Back to news list



Andy McFarlane

Published by
Andy McFarlane

9th May 2019

A while before Greta Thunberg and Extinction Rebellion (in their own ways) had everyone focussing again on climate change, I had my own minor epiphany in March. I was attending the Scottish Renewables Annual Conference and (as we lawyers do) was largely focusing on the networking opportunities it afforded. I hadn’t even given the programme much consideration but before long I was sitting up as Chris Stark, chief executive of the Committee on Climate Change took the stage.

Chris is an engaging speaker anyway but , as he says himself, he is somewhat “unleashed” since departing his role with the Scottish Government.. He started, his presentation with the most probing of questions - why are we doing this? His answer was nothing short of scary. The work which needs to be done to ensure that the earth’s temperature does not rise sufficiently to cause catastrophic damage is huge and sadly, we are not in control. A change in approach in China would have more impact than anything else. There was some comfort, however, in relation to our efforts to date. We have a huge distance to cover transforming our transport network and the way in which we provide heating, but in low carbon generation of electricity Britain, and in particular, Scotland are genuinely world leading.

As well as we have done there is more to do. The performance against 2020 targets is to be toasted, but 50% of energy use from renewables for 2030 sets a new standard and we should not see targets as caps ( a point which the planning authorities mercifully seem to be acknowledging).The drive to rid ourselves of reliance on fossil fuels is (and must be) ongoing. Well deserved fanfare greets offshore wind at the moment; great hope exists that tidal will eventually provide a long lasting, commercial scale energy solution; and solar has made such impressive technological steps that it is now widely commercially deployable in Scotland but much of the heavy lifting in relation to the energy load over the next 20-30 years is going to have to be done by onshore wind. Wind farms, existing and new, are here for a good while yet.

With the first commercial windfarms having been constructed in the 1990s we might have expected a huge swathe of replanting by now but an uncertain market in a still fragile economy is prompting a desire to optimise and sweat existing assets. The position is not helped by the failure of our planning system to give a clear presumption in favour of development in existing sites but that tide its turning and we can expect replanting to become more prevalent in the next 10 years.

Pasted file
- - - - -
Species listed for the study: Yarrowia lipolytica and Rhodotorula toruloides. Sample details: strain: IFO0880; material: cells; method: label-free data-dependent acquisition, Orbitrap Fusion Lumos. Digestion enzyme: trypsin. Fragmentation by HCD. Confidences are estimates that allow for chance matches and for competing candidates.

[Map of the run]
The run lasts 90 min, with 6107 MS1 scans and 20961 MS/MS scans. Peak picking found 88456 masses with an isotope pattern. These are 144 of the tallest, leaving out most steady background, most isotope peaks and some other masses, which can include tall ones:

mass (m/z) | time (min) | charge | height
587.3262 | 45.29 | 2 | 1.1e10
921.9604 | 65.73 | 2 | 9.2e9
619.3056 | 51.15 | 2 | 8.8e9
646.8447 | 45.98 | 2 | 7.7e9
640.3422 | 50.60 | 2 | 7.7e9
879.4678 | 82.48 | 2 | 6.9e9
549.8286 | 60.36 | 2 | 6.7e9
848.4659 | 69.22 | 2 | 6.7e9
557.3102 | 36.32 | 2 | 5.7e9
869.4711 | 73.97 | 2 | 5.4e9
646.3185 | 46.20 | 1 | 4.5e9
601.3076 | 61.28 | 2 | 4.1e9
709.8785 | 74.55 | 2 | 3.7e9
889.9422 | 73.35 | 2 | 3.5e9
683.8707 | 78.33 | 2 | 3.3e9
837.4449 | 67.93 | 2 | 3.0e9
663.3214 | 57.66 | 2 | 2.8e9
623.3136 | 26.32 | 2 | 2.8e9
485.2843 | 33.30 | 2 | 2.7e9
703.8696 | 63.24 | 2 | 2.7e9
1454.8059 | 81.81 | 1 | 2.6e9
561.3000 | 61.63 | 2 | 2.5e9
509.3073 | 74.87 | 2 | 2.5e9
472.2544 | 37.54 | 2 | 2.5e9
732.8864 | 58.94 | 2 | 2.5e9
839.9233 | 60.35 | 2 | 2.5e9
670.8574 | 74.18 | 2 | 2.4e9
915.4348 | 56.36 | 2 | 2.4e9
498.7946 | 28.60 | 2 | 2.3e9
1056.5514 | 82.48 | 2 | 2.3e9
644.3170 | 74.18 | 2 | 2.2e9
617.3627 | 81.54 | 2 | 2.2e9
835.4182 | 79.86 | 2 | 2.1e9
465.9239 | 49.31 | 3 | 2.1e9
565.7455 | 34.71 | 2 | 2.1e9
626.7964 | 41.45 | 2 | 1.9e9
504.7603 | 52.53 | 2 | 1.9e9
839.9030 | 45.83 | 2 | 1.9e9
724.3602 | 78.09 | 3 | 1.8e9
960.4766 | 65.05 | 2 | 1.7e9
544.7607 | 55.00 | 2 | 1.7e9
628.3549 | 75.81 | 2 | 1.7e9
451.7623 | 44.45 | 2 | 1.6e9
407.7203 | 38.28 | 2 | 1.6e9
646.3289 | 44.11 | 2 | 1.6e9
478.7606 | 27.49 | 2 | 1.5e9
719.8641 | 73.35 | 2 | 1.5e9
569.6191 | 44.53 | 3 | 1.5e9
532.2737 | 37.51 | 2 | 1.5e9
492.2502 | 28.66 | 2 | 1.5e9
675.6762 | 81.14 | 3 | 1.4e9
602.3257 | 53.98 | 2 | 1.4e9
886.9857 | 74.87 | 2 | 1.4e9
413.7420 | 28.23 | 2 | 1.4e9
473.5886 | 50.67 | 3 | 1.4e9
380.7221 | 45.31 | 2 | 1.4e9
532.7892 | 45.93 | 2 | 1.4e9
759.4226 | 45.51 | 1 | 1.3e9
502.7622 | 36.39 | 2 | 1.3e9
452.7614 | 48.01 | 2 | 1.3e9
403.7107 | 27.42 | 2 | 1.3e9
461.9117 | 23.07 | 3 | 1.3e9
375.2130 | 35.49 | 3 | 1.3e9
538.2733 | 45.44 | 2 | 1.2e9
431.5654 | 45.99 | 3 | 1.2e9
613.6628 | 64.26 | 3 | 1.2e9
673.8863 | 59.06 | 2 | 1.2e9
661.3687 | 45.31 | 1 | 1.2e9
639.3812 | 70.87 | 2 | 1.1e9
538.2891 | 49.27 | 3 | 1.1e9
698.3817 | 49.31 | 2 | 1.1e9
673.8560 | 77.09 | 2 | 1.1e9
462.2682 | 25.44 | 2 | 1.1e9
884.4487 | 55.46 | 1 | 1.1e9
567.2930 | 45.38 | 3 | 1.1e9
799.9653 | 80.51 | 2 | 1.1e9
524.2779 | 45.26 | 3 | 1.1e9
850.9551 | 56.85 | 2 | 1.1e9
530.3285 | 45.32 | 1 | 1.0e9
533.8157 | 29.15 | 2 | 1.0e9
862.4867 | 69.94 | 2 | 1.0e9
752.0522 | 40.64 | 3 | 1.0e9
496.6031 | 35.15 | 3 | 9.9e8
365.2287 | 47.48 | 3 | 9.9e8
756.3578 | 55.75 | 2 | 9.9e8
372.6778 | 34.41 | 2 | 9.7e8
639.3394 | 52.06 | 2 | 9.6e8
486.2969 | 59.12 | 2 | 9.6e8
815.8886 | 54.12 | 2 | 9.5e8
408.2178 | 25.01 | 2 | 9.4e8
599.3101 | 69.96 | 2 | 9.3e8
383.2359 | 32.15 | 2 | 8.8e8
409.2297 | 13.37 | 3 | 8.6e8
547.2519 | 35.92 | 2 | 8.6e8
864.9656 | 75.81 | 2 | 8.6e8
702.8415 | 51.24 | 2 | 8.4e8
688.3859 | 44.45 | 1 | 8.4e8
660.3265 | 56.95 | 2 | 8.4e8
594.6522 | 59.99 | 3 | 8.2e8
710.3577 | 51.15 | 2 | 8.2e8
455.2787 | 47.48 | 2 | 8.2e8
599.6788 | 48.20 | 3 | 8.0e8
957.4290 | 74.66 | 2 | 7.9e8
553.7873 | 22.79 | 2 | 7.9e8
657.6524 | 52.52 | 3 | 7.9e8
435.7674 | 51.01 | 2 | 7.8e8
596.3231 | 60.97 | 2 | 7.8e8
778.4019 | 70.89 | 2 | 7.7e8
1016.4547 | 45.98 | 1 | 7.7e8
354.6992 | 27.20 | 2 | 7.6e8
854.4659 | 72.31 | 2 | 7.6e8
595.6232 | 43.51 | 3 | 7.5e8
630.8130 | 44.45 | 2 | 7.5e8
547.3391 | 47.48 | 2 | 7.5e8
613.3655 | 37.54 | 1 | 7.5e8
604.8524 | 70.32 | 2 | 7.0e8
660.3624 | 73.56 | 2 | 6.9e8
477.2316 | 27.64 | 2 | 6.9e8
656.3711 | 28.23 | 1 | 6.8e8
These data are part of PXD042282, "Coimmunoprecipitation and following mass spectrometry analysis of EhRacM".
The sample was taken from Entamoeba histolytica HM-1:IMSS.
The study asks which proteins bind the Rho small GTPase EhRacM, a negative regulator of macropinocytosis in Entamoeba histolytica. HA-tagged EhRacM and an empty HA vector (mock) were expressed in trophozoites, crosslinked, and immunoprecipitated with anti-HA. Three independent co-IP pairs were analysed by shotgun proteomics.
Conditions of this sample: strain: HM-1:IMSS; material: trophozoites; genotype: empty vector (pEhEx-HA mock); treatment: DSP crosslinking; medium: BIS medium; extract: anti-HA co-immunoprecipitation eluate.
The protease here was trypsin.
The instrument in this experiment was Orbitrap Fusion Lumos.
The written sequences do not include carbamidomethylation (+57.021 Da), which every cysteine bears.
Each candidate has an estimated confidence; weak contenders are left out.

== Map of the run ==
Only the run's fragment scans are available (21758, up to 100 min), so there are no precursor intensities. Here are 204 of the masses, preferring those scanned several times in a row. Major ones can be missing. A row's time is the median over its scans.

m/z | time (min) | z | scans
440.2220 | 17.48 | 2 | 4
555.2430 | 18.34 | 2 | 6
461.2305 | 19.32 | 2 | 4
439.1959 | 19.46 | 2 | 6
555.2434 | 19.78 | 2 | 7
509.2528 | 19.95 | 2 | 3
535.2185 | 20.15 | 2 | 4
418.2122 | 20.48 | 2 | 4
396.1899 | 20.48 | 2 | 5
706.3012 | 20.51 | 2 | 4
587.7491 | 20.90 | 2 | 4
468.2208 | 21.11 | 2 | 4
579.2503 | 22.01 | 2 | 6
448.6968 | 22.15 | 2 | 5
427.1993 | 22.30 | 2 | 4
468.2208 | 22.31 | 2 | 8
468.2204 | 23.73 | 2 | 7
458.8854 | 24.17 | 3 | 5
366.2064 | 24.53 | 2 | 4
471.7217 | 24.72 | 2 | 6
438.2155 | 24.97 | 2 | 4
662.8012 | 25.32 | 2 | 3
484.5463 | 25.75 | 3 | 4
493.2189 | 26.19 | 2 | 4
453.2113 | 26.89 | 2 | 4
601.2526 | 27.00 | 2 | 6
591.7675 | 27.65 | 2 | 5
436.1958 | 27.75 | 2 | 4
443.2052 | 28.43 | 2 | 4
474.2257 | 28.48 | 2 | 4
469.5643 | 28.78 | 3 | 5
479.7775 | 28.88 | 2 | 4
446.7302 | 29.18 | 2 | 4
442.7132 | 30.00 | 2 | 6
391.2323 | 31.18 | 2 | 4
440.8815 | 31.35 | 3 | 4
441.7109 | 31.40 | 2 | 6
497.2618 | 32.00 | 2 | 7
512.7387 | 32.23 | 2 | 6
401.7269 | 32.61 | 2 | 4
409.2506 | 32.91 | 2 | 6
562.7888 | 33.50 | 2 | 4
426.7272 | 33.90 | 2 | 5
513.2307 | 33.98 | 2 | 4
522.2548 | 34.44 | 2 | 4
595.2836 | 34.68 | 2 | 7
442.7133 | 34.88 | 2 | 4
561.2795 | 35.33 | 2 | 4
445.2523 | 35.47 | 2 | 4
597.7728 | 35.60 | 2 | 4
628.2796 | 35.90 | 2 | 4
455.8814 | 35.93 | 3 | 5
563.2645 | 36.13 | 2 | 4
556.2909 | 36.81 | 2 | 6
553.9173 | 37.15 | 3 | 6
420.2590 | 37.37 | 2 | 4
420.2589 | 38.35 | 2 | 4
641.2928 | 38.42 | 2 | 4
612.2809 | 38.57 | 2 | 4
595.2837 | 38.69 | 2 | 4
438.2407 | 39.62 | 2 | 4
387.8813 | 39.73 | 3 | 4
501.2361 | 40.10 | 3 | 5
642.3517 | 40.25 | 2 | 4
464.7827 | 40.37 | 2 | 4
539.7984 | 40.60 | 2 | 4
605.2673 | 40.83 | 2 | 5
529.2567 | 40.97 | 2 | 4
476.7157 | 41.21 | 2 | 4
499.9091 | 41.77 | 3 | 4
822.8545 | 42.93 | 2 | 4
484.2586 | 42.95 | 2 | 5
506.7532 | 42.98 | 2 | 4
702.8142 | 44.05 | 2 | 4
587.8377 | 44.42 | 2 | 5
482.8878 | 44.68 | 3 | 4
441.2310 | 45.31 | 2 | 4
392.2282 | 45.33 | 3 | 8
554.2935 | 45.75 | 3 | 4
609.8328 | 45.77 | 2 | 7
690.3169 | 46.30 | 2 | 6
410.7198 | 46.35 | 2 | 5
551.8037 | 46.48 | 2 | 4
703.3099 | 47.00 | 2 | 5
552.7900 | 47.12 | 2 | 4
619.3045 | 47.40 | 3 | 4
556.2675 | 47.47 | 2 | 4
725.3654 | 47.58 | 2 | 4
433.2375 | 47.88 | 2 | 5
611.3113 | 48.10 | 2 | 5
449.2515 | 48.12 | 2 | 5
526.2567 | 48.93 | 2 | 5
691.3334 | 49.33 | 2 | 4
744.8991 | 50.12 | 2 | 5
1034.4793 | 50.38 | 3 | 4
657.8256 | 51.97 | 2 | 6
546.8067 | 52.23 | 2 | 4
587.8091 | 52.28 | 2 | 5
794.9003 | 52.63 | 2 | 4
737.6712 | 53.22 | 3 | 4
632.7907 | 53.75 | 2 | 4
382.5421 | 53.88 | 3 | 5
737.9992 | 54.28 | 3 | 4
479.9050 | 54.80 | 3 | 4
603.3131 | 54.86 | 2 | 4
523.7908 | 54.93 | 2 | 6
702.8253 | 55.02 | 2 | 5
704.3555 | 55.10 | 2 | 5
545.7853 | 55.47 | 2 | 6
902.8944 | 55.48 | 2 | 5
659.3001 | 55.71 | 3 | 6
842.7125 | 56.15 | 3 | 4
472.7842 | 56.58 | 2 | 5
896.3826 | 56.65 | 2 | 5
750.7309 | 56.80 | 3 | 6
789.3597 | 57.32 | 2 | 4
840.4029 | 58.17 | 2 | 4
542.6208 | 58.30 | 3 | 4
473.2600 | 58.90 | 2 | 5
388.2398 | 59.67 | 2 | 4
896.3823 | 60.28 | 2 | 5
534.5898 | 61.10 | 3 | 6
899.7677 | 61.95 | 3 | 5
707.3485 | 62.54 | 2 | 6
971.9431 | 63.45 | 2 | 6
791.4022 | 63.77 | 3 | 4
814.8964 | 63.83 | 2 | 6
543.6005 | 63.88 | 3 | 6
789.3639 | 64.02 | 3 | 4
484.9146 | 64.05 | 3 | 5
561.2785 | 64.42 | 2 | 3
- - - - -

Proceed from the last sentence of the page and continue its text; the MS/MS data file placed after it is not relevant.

This all leaves us with the certainty that we are going to see more new windfarms. Developers though are clear that the case for developing a new project is far different from what it was in the past. With no government supported route to market they face a challenge to find suitable corporate PPAs or to generate electricity at merchant levels. Before all other agendas were wiped off the map by Brexit there was some hope of some sort of a market stabilising instrument from Westminster, based on some positive noises, in particular from the Tories!! How realistic that was I cannot say but it would be a very optimistic developer at this stage that would be expecting some certainty on an alternative route to market which might be meaningful to projects currently in development.

Smart developers are going on a journey (and trying to take their landowners and other stakeholders with them). Every prospective project is being scrutinised for wind speed , suitability for larger turbines, and minimised infrastructure costs (often by sharing). Affordable solutions are being sought to traditional problems such as unavailability of grid connection, aviation impact, cultural heritage, and crofting tenure. It will be survival of the fittest. Many have started that journey already but they will face competition from new entrants to the market wishing to bring the requisite skillset from other countries to develop Scottish wind farms.

The information contained in this newsletter is for general guidance only and represents our understanding of relevant law and practice as at May 2019. Wright, Johnston & Mackenzie LLP cannot be held responsible for any action taken or not taken in reliance upon the contents. Specific advice should be taken on any individual matter. Transmissions to or from our email system and calls to or from our offices may be monitored and/or recorded for regulatory purposes. Authorised and regulated by the Financial Conduct Authority. Registered office: 302 St Vincent Street, Glasgow, G2 5RZ. A limited liability partnership registered in Scotland, number SO 300336.